TCS Daily

Down to the Crossroads

By Radek Sikorski - September 6, 2002 12:00 AM

KRYNICA, Poland - Once a year, the leading politicians of central Europe meet in Krynica in southern Poland to discuss current events in a Davos-like atmosphere. This year's meeting, the twelfth, is likely to be more contentious than usual. Prime ministers and presidents from most new democracies have gathered to discuss, among other things, their applications to join the EU. (Go to to see the program for this year's forum.)

Joining the EU is more controversial than many politicians in this part of the world expected. First and foremost, in order to be considered for membership, one must first adopt a broad set of regulations in virtually every area of business and life. From environmental regulations, to agricultural restrictions and tax proscriptions, a country must undergo a dramatic transformation in order to join the club. While one might consider these costs just part of the game, sort of like a fraternity's hazing ritual, the economic and political impact is profound. Most importantly, the costs of achieving proper candidacy are immediate and tangible. For example a country must adopt a Value-Added Tax (VAT) of at least 15 percent before seeking membership. The benefits of membership, however, are only speculative, and in any case cannot be realized until membership occurs.

The politics of EU membership varies significantly across countries. For Poland, the host country for the conference, the EU's Byzantine agricultural racket is a particularly contentious issue. Unlike most of Europe, Poland has an agricultural sector that is unsubsidized and that produces wholesome organic food at about half the EU price, mostly because the land is so famously arable. Poland accomplishes this not through industrialized agriculture, but rather, through the hard work of hundreds of thousands of small farmers. After joining the EU, each individual Polish farmer will have to moonlight as a bureaucrat, filling out hundreds of pages of forms to qualify for EU subsidies. His methods will also be subject to EU scrutiny, with the end result being higher prices for Polish agriculture, and a reduced threat to western European farmers. So at the present time, Polish farmers are less than thrilled about EU membership, except for those large-scale producers who eagerly anticipate EU subsidies.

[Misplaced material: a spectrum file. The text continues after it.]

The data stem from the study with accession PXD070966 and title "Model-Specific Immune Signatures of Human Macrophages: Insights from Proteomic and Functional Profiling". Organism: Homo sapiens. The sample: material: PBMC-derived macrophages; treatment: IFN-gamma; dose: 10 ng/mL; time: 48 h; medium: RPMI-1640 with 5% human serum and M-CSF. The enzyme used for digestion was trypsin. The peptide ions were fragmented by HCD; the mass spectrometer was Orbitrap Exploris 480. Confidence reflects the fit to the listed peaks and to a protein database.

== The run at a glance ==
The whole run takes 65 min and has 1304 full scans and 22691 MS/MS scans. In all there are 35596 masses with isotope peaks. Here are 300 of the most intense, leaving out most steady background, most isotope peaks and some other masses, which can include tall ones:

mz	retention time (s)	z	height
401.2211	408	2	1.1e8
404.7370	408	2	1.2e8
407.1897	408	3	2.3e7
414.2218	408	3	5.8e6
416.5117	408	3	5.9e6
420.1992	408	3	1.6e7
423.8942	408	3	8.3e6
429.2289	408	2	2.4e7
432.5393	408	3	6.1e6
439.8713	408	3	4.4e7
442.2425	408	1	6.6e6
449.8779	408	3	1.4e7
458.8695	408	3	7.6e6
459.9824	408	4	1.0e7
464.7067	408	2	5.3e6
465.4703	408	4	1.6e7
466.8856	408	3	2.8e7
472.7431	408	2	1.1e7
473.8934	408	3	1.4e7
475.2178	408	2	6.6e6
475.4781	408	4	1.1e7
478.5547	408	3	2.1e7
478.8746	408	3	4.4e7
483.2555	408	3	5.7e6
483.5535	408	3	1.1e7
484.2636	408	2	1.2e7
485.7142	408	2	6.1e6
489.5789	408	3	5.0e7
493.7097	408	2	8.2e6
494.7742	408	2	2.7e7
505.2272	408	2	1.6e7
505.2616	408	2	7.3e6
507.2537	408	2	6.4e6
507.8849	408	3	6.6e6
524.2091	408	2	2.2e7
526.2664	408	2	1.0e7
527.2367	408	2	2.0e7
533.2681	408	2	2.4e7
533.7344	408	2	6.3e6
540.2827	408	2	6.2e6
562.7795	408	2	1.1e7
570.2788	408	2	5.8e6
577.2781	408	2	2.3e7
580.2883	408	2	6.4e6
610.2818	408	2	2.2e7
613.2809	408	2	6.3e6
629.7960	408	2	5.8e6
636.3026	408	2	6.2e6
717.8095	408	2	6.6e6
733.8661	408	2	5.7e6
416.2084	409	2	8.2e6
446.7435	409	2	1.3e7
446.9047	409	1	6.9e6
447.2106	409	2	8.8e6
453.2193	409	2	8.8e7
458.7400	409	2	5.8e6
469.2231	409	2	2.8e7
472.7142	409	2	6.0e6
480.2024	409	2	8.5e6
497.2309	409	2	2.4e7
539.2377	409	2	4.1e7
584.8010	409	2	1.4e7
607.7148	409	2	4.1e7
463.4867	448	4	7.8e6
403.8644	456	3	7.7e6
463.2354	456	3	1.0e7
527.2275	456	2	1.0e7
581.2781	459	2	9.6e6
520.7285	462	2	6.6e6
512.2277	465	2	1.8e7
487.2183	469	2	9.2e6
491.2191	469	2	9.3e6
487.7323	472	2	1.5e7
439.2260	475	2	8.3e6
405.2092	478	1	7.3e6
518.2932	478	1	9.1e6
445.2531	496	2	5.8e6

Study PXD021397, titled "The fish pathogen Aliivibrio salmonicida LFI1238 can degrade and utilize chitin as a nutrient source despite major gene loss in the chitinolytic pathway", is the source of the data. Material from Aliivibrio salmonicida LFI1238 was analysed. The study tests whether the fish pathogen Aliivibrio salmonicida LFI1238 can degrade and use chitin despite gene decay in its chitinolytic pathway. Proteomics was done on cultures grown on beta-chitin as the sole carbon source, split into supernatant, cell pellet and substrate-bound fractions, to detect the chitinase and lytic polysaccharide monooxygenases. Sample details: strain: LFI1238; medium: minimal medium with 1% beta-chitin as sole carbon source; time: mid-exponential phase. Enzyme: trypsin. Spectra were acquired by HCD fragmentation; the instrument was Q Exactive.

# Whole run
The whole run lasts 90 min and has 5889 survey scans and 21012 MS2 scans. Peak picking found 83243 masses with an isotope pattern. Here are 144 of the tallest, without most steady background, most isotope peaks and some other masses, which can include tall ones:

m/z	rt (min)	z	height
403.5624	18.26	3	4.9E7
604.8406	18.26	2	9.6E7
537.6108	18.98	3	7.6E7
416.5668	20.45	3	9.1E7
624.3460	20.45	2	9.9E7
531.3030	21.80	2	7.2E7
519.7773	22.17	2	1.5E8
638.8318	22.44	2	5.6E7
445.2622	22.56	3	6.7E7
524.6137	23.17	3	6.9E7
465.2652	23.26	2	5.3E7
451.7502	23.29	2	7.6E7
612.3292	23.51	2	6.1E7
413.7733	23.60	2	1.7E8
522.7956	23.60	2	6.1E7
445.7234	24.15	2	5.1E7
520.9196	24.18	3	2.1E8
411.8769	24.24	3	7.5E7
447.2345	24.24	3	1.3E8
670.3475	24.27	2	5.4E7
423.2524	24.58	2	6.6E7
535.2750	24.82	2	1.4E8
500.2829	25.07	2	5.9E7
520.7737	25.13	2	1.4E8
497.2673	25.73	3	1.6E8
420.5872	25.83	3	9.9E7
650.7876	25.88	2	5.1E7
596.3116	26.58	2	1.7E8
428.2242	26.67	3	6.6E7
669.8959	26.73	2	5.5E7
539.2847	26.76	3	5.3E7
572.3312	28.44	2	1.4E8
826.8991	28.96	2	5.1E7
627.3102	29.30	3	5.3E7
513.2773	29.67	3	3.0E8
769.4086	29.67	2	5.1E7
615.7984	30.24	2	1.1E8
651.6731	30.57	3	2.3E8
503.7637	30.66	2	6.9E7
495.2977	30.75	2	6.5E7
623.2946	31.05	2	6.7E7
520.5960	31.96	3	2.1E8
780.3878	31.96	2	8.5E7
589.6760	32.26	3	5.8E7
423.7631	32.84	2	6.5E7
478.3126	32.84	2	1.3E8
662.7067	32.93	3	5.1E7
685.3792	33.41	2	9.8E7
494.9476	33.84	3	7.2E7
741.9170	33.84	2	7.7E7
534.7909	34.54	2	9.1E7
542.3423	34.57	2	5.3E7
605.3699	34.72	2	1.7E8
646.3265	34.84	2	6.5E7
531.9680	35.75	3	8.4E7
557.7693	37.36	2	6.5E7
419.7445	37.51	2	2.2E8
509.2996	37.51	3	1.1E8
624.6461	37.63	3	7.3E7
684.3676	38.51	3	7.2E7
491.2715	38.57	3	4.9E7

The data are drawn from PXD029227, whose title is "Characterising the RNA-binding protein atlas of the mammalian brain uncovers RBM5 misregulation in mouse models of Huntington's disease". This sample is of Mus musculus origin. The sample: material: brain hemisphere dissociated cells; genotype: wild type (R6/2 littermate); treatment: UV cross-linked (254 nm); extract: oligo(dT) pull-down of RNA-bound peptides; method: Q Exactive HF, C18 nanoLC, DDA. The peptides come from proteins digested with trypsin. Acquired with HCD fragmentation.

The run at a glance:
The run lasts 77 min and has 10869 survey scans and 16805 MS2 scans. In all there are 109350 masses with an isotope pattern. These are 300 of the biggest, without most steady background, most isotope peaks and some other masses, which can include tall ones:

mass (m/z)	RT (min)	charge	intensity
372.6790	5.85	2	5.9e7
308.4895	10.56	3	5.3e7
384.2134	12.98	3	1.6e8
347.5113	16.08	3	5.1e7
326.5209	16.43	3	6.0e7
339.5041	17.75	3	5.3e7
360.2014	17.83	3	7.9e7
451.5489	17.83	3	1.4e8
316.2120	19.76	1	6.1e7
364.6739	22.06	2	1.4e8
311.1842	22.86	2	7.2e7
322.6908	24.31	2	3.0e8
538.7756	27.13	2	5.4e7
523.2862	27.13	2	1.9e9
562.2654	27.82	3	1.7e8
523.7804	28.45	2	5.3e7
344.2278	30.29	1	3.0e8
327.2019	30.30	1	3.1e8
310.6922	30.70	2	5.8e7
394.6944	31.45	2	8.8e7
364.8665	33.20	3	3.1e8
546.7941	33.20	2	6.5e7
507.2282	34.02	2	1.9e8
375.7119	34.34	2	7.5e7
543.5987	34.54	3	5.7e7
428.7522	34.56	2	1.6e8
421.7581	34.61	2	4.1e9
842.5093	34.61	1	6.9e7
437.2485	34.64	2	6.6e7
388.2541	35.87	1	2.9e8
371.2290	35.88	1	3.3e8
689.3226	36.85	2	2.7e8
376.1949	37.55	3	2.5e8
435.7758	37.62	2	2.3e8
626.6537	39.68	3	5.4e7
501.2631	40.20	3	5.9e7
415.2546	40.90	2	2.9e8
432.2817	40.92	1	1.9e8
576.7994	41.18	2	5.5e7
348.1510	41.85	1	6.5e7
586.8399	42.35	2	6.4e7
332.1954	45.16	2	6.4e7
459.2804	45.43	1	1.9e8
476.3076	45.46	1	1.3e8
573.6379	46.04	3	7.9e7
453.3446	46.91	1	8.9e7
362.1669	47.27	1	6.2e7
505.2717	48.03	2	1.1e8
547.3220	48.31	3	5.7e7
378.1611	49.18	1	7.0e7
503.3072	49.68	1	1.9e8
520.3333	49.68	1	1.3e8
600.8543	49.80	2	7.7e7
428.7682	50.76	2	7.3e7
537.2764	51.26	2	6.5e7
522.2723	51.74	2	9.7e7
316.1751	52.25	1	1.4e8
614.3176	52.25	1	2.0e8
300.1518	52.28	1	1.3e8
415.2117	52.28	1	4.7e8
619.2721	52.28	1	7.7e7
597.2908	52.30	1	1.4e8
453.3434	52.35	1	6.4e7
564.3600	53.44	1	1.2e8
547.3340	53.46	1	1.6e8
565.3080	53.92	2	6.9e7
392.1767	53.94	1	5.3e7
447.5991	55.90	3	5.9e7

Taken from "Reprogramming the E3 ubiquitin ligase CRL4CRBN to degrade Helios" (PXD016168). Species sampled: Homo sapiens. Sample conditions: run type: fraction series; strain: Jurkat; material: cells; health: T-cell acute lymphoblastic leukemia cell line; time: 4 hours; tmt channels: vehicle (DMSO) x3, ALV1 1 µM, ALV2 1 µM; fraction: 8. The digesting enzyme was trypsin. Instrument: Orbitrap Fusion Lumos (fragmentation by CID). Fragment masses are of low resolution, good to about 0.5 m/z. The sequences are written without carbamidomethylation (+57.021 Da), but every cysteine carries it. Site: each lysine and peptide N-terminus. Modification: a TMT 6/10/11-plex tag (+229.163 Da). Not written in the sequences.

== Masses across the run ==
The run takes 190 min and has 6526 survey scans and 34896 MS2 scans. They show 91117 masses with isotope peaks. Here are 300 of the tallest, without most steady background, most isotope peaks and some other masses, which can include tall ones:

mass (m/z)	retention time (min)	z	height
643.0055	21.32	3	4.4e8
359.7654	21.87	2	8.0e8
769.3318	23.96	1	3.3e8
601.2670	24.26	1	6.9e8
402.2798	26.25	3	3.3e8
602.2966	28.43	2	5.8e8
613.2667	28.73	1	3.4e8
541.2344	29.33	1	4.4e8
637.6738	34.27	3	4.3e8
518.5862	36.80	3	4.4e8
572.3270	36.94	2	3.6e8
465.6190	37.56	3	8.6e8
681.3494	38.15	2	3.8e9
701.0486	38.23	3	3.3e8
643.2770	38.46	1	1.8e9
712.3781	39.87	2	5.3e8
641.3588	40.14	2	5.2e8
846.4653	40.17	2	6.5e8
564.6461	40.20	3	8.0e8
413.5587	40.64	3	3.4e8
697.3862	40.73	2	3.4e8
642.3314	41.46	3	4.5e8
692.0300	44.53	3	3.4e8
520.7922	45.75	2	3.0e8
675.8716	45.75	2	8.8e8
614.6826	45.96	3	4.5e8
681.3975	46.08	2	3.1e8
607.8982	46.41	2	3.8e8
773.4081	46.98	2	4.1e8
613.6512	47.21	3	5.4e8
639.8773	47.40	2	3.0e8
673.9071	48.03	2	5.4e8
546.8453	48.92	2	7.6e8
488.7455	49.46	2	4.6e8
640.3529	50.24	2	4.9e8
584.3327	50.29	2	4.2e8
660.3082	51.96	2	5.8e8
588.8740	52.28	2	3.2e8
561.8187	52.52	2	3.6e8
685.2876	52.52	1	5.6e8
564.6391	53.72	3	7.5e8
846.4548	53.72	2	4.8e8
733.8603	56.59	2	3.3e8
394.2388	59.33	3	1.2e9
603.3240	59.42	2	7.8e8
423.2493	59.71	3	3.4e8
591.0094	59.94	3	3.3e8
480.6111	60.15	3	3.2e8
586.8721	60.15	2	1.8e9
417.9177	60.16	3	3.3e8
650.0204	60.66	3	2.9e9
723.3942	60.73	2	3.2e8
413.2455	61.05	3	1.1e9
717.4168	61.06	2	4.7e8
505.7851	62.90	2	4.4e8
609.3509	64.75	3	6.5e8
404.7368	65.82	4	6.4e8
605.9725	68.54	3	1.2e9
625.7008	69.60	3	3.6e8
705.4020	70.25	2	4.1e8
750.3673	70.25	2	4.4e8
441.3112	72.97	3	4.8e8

Fishermen are also upset. EU membership will allow EU industrial trawlers to vacuum fish out of Polish waters. This will create a new "tragedy of the commons" in the Baltic, and by some estimate, threaten the livelihoods of 30,000 Polish fishermen.

The coalition of angry, anti-EU folks is unusually diverse, and is not limited to those who produce foodstuffs. Other pockets of Poland that are adamantly opposed to membership include, fundamentalist Catholics (who fear the "ungodly" European culture), right-wing populists (who draw on Buchanan-like fears), and small businessmen (who fear the well-financed "big-box" retailers from the west.)

On the other side, however, there is an equally diverse group, ranging from left-wing intellectuals to right-wing pragmatists. Their mainstream view seems to be that EU membership is desirable not because the EU is perfect or that membership will guarantee economic prosperity, but rather because Poland needs geo-strategic anchoring in the west. With about 70 percent of its trade conducted with the EU, Poland has to follow the EU norms and regulations anyway, without having any say in formulating them. After joining, so the argument goes, central European ministers may present western Europeans with something they least expected - a powerful and sometimes unified voice against creeping statism.

What are the dangers and benefits of EU membership? Over the next few days here in Krynica, central Europe's leading politicians will discuss their perspectives. With referenda scheduled for next year, the story that these ministers converge to here, may well be the view presented to the people of the emerging democracies as they make the fateful decision to join or not. We will report on the events of each day here at, live from Krynica.



TCS Daily Archives